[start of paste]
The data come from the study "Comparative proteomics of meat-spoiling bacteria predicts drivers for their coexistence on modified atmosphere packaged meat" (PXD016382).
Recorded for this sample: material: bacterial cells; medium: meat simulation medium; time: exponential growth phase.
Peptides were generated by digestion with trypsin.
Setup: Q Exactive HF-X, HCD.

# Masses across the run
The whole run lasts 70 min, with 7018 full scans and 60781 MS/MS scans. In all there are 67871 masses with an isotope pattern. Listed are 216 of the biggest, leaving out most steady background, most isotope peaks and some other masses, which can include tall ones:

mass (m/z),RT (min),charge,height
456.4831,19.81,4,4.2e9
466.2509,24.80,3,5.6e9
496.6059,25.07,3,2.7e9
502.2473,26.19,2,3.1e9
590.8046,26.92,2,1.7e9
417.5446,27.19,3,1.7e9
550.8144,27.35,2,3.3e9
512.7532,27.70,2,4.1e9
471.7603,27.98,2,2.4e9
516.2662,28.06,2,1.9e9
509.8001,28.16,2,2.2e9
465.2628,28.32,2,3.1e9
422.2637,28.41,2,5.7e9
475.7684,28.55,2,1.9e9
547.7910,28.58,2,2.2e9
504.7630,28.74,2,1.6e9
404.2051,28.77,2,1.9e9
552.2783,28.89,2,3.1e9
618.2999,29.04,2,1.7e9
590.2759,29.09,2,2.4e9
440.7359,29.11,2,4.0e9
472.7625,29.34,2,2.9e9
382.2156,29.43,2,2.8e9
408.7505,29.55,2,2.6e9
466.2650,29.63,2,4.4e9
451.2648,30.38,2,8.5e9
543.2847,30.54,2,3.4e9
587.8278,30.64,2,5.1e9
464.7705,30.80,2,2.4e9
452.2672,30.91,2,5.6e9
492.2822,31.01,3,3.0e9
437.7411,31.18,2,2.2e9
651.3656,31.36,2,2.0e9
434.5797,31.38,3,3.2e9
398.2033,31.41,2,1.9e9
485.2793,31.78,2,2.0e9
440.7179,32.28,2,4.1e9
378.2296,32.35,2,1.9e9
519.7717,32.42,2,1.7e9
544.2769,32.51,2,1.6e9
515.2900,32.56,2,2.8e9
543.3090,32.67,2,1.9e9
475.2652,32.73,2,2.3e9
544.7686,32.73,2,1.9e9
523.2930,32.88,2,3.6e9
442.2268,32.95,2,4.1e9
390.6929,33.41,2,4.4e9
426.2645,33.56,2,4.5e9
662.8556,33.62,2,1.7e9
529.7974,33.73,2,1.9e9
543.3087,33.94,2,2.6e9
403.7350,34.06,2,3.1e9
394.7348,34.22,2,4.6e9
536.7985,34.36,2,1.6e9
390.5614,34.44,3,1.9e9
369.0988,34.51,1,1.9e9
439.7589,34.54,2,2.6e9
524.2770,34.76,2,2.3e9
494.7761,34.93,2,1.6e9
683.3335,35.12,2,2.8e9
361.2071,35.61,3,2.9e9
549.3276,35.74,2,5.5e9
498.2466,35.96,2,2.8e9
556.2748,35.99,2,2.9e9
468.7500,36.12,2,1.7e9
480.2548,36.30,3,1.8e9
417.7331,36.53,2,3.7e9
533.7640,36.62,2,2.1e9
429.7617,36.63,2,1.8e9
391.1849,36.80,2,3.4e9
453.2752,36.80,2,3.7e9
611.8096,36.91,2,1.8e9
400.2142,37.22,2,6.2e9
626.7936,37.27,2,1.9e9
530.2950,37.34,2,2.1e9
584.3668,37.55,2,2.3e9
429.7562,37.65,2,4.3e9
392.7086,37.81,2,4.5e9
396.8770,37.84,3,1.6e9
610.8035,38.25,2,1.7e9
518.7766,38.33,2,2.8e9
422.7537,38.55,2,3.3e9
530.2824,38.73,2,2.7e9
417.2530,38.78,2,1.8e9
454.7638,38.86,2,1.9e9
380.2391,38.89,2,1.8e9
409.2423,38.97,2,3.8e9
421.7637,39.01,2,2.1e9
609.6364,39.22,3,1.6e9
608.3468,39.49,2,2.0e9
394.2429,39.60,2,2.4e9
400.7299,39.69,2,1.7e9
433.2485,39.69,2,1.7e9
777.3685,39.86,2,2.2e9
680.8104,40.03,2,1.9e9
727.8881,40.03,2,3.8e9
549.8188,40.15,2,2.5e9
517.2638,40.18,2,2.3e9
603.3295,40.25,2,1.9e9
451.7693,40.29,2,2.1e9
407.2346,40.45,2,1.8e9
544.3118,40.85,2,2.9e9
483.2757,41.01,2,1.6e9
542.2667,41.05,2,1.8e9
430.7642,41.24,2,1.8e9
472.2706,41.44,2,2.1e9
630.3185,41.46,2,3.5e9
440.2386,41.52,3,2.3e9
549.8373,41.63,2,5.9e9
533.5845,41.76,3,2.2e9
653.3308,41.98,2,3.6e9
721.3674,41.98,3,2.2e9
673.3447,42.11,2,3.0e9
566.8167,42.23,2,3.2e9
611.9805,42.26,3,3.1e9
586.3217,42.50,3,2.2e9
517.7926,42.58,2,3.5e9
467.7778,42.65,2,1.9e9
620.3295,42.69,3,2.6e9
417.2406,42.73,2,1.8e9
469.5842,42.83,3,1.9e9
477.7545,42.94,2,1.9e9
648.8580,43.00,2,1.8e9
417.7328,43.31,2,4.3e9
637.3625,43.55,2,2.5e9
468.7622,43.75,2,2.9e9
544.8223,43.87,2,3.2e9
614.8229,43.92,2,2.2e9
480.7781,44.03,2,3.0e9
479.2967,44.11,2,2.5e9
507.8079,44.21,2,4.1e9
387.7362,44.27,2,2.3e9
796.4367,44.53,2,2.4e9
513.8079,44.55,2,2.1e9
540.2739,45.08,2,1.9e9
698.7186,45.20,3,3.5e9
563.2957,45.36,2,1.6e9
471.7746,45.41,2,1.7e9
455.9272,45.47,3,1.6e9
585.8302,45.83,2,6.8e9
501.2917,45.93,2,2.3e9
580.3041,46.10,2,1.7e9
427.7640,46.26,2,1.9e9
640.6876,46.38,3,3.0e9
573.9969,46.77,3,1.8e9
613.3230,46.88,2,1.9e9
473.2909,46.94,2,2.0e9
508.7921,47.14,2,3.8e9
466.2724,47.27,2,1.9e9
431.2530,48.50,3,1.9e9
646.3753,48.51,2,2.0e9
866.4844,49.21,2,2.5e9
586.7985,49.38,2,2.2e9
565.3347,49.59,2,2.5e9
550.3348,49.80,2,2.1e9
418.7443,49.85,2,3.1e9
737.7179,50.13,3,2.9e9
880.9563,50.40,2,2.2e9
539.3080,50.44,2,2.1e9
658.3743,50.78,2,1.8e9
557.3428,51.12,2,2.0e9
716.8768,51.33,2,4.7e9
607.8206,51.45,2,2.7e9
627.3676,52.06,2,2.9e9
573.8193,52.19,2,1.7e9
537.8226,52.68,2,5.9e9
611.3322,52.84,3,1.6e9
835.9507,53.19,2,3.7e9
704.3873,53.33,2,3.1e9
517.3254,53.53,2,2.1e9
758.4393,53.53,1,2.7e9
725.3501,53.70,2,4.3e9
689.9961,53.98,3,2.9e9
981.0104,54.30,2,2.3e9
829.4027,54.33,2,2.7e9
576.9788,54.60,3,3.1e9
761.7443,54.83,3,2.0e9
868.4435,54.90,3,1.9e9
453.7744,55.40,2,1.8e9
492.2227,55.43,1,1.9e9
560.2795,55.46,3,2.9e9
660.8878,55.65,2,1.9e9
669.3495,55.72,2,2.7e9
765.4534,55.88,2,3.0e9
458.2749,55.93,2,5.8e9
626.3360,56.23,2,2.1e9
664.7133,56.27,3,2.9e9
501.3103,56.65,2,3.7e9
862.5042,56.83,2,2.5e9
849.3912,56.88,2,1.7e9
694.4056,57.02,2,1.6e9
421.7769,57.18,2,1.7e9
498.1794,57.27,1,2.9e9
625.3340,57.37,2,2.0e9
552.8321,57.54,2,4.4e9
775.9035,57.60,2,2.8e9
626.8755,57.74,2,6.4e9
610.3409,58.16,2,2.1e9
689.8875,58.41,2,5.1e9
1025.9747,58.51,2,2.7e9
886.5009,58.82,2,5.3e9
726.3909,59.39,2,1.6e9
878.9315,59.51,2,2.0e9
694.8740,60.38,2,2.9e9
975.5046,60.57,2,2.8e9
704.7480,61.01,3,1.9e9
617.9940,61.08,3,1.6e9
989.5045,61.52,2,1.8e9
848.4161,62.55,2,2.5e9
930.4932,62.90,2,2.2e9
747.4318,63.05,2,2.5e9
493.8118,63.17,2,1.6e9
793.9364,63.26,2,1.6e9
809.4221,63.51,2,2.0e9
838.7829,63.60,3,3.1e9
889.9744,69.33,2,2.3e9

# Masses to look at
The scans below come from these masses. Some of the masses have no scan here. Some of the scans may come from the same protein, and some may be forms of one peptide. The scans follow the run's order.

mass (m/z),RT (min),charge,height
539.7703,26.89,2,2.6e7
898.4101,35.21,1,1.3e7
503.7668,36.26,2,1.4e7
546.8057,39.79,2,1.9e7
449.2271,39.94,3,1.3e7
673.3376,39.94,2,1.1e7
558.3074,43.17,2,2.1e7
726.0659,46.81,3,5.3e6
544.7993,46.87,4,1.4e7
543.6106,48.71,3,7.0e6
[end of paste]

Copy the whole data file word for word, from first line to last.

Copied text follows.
The data come from the study "Comparative proteomics of meat-spoiling bacteria predicts drivers for their coexistence on modified atmosphere packaged meat" (PXD016382).
Recorded for this sample: material: bacterial cells; medium: meat simulation medium; time: exponential growth phase.
Peptides were generated by digestion with trypsin.
Setup: Q Exactive HF-X, HCD.

# Masses across the run
The whole run lasts 70 min, with 7018 full scans and 60781 MS/MS scans. In all there are 67871 masses with an isotope pattern. Listed are 216 of the biggest, leaving out most steady background, most isotope peaks and some other masses, which can include tall ones:

mass (m/z),RT (min),charge,height
456.4831,19.81,4,4.2e9
466.2509,24.80,3,5.6e9
496.6059,25.07,3,2.7e9
502.2473,26.19,2,3.1e9
590.8046,26.92,2,1.7e9
417.5446,27.19,3,1.7e9
550.8144,27.35,2,3.3e9
512.7532,27.70,2,4.1e9
471.7603,27.98,2,2.4e9
516.2662,28.06,2,1.9e9
509.8001,28.16,2,2.2e9
465.2628,28.32,2,3.1e9
422.2637,28.41,2,5.7e9
475.7684,28.55,2,1.9e9
547.7910,28.58,2,2.2e9
504.7630,28.74,2,1.6e9
404.2051,28.77,2,1.9e9
552.2783,28.89,2,3.1e9
618.2999,29.04,2,1.7e9
590.2759,29.09,2,2.4e9
440.7359,29.11,2,4.0e9
472.7625,29.34,2,2.9e9
382.2156,29.43,2,2.8e9
408.7505,29.55,2,2.6e9
466.2650,29.63,2,4.4e9
451.2648,30.38,2,8.5e9
543.2847,30.54,2,3.4e9
587.8278,30.64,2,5.1e9
464.7705,30.80,2,2.4e9
452.2672,30.91,2,5.6e9
492.2822,31.01,3,3.0e9
437.7411,31.18,2,2.2e9
651.3656,31.36,2,2.0e9
434.5797,31.38,3,3.2e9
398.2033,31.41,2,1.9e9
485.2793,31.78,2,2.0e9
440.7179,32.28,2,4.1e9
378.2296,32.35,2,1.9e9
519.7717,32.42,2,1.7e9
544.2769,32.51,2,1.6e9
515.2900,32.56,2,2.8e9
543.3090,32.67,2,1.9e9
475.2652,32.73,2,2.3e9
544.7686,32.73,2,1.9e9
523.2930,32.88,2,3.6e9
442.2268,32.95,2,4.1e9
390.6929,33.41,2,4.4e9
426.2645,33.56,2,4.5e9
662.8556,33.62,2,1.7e9
529.7974,33.73,2,1.9e9
543.3087,33.94,2,2.6e9
403.7350,34.06,2,3.1e9
394.7348,34.22,2,4.6e9
536.7985,34.36,2,1.6e9
390.5614,34.44,3,1.9e9
369.0988,34.51,1,1.9e9
439.7589,34.54,2,2.6e9
524.2770,34.76,2,2.3e9
494.7761,34.93,2,1.6e9
683.3335,35.12,2,2.8e9
361.2071,35.61,3,2.9e9
549.3276,35.74,2,5.5e9
498.2466,35.96,2,2.8e9
556.2748,35.99,2,2.9e9
468.7500,36.12,2,1.7e9
480.2548,36.30,3,1.8e9
417.7331,36.53,2,3.7e9
533.7640,36.62,2,2.1e9
429.7617,36.63,2,1.8e9
391.1849,36.80,2,3.4e9
453.2752,36.80,2,3.7e9
611.8096,36.91,2,1.8e9
400.2142,37.22,2,6.2e9
626.7936,37.27,2,1.9e9
530.2950,37.34,2,2.1e9
584.3668,37.55,2,2.3e9
429.7562,37.65,2,4.3e9
392.7086,37.81,2,4.5e9
396.8770,37.84,3,1.6e9
610.8035,38.25,2,1.7e9
518.7766,38.33,2,2.8e9
422.7537,38.55,2,3.3e9
530.2824,38.73,2,2.7e9
417.2530,38.78,2,1.8e9
454.7638,38.86,2,1.9e9
380.2391,38.89,2,1.8e9
409.2423,38.97,2,3.8e9
421.7637,39.01,2,2.1e9
609.6364,39.22,3,1.6e9
608.3468,39.49,2,2.0e9
394.2429,39.60,2,2.4e9
400.7299,39.69,2,1.7e9
433.2485,39.69,2,1.7e9
777.3685,39.86,2,2.2e9
680.8104,40.03,2,1.9e9
727.8881,40.03,2,3.8e9
549.8188,40.15,2,2.5e9
517.2638,40.18,2,2.3e9
603.3295,40.25,2,1.9e9
451.7693,40.29,2,2.1e9
407.2346,40.45,2,1.8e9
544.3118,40.85,2,2.9e9
483.2757,41.01,2,1.6e9
542.2667,41.05,2,1.8e9
430.7642,41.24,2,1.8e9
472.2706,41.44,2,2.1e9
630.3185,41.46,2,3.5e9
440.2386,41.52,3,2.3e9
549.8373,41.63,2,5.9e9
533.5845,41.76,3,2.2e9
653.3308,41.98,2,3.6e9
721.3674,41.98,3,2.2e9
673.3447,42.11,2,3.0e9
566.8167,42.23,2,3.2e9
611.9805,42.26,3,3.1e9
586.3217,42.50,3,2.2e9
517.7926,42.58,2,3.5e9
467.7778,42.65,2,1.9e9
620.3295,42.69,3,2.6e9
417.2406,42.73,2,1.8e9
469.5842,42.83,3,1.9e9
477.7545,42.94,2,1.9e9
648.8580,43.00,2,1.8e9
417.7328,43.31,2,4.3e9
637.3625,43.55,2,2.5e9
468.7622,43.75,2,2.9e9
544.8223,43.87,2,3.2e9
614.8229,43.92,2,2.2e9
480.7781,44.03,2,3.0e9
479.2967,44.11,2,2.5e9
507.8079,44.21,2,4.1e9
387.7362,44.27,2,2.3e9
796.4367,44.53,2,2.4e9
513.8079,44.55,2,2.1e9
540.2739,45.08,2,1.9e9
698.7186,45.20,3,3.5e9
563.2957,45.36,2,1.6e9
471.7746,45.41,2,1.7e9
455.9272,45.47,3,1.6e9
585.8302,45.83,2,6.8e9
501.2917,45.93,2,2.3e9
580.3041,46.10,2,1.7e9
427.7640,46.26,2,1.9e9
640.6876,46.38,3,3.0e9
573.9969,46.77,3,1.8e9
613.3230,46.88,2,1.9e9
473.2909,46.94,2,2.0e9
508.7921,47.14,2,3.8e9
466.2724,47.27,2,1.9e9
431.2530,48.50,3,1.9e9
646.3753,48.51,2,2.0e9
866.4844,49.21,2,2.5e9
586.7985,49.38,2,2.2e9
565.3347,49.59,2,2.5e9
550.3348,49.80,2,2.1e9
418.7443,49.85,2,3.1e9
737.7179,50.13,3,2.9e9
880.9563,50.40,2,2.2e9
539.3080,50.44,2,2.1e9
658.3743,50.78,2,1.8e9
557.3428,51.12,2,2.0e9
716.8768,51.33,2,4.7e9
607.8206,51.45,2,2.7e9
627.3676,52.06,2,2.9e9
573.8193,52.19,2,1.7e9
537.8226,52.68,2,5.9e9
611.3322,52.84,3,1.6e9
835.9507,53.19,2,3.7e9
704.3873,53.33,2,3.1e9
517.3254,53.53,2,2.1e9
758.4393,53.53,1,2.7e9
725.3501,53.70,2,4.3e9
689.9961,53.98,3,2.9e9
981.0104,54.30,2,2.3e9
829.4027,54.33,2,2.7e9
576.9788,54.60,3,3.1e9
761.7443,54.83,3,2.0e9
868.4435,54.90,3,1.9e9
453.7744,55.40,2,1.8e9
492.2227,55.43,1,1.9e9
560.2795,55.46,3,2.9e9
660.8878,55.65,2,1.9e9
669.3495,55.72,2,2.7e9
765.4534,55.88,2,3.0e9
458.2749,55.93,2,5.8e9
626.3360,56.23,2,2.1e9
664.7133,56.27,3,2.9e9
501.3103,56.65,2,3.7e9
862.5042,56.83,2,2.5e9
849.3912,56.88,2,1.7e9
694.4056,57.02,2,1.6e9
421.7769,57.18,2,1.7e9
498.1794,57.27,1,2.9e9
625.3340,57.37,2,2.0e9
552.8321,57.54,2,4.4e9
775.9035,57.60,2,2.8e9
626.8755,57.74,2,6.4e9
610.3409,58.16,2,2.1e9
689.8875,58.41,2,5.1e9
1025.9747,58.51,2,2.7e9
886.5009,58.82,2,5.3e9
726.3909,59.39,2,1.6e9
878.9315,59.51,2,2.0e9
694.8740,60.38,2,2.9e9
975.5046,60.57,2,2.8e9
704.7480,61.01,3,1.9e9
617.9940,61.08,3,1.6e9
989.5045,61.52,2,1.8e9
848.4161,62.55,2,2.5e9
930.4932,62.90,2,2.2e9
747.4318,63.05,2,2.5e9
493.8118,63.17,2,1.6e9
793.9364,63.26,2,1.6e9
809.4221,63.51,2,2.0e9
838.7829,63.60,3,3.1e9
889.9744,69.33,2,2.3e9

# Masses to look at
The scans below come from these masses. Some of the masses have no scan here. Some of the scans may come from the same protein, and some may be forms of one peptide. The scans follow the run's order.

mass (m/z),RT (min),charge,height
539.7703,26.89,2,2.6e7
898.4101,35.21,1,1.3e7
503.7668,36.26,2,1.4e7
546.8057,39.79,2,1.9e7
449.2271,39.94,3,1.3e7
673.3376,39.94,2,1.1e7
558.3074,43.17,2,2.1e7
726.0659,46.81,3,5.3e6
544.7993,46.87,4,1.4e7
543.6106,48.71,3,7.0e6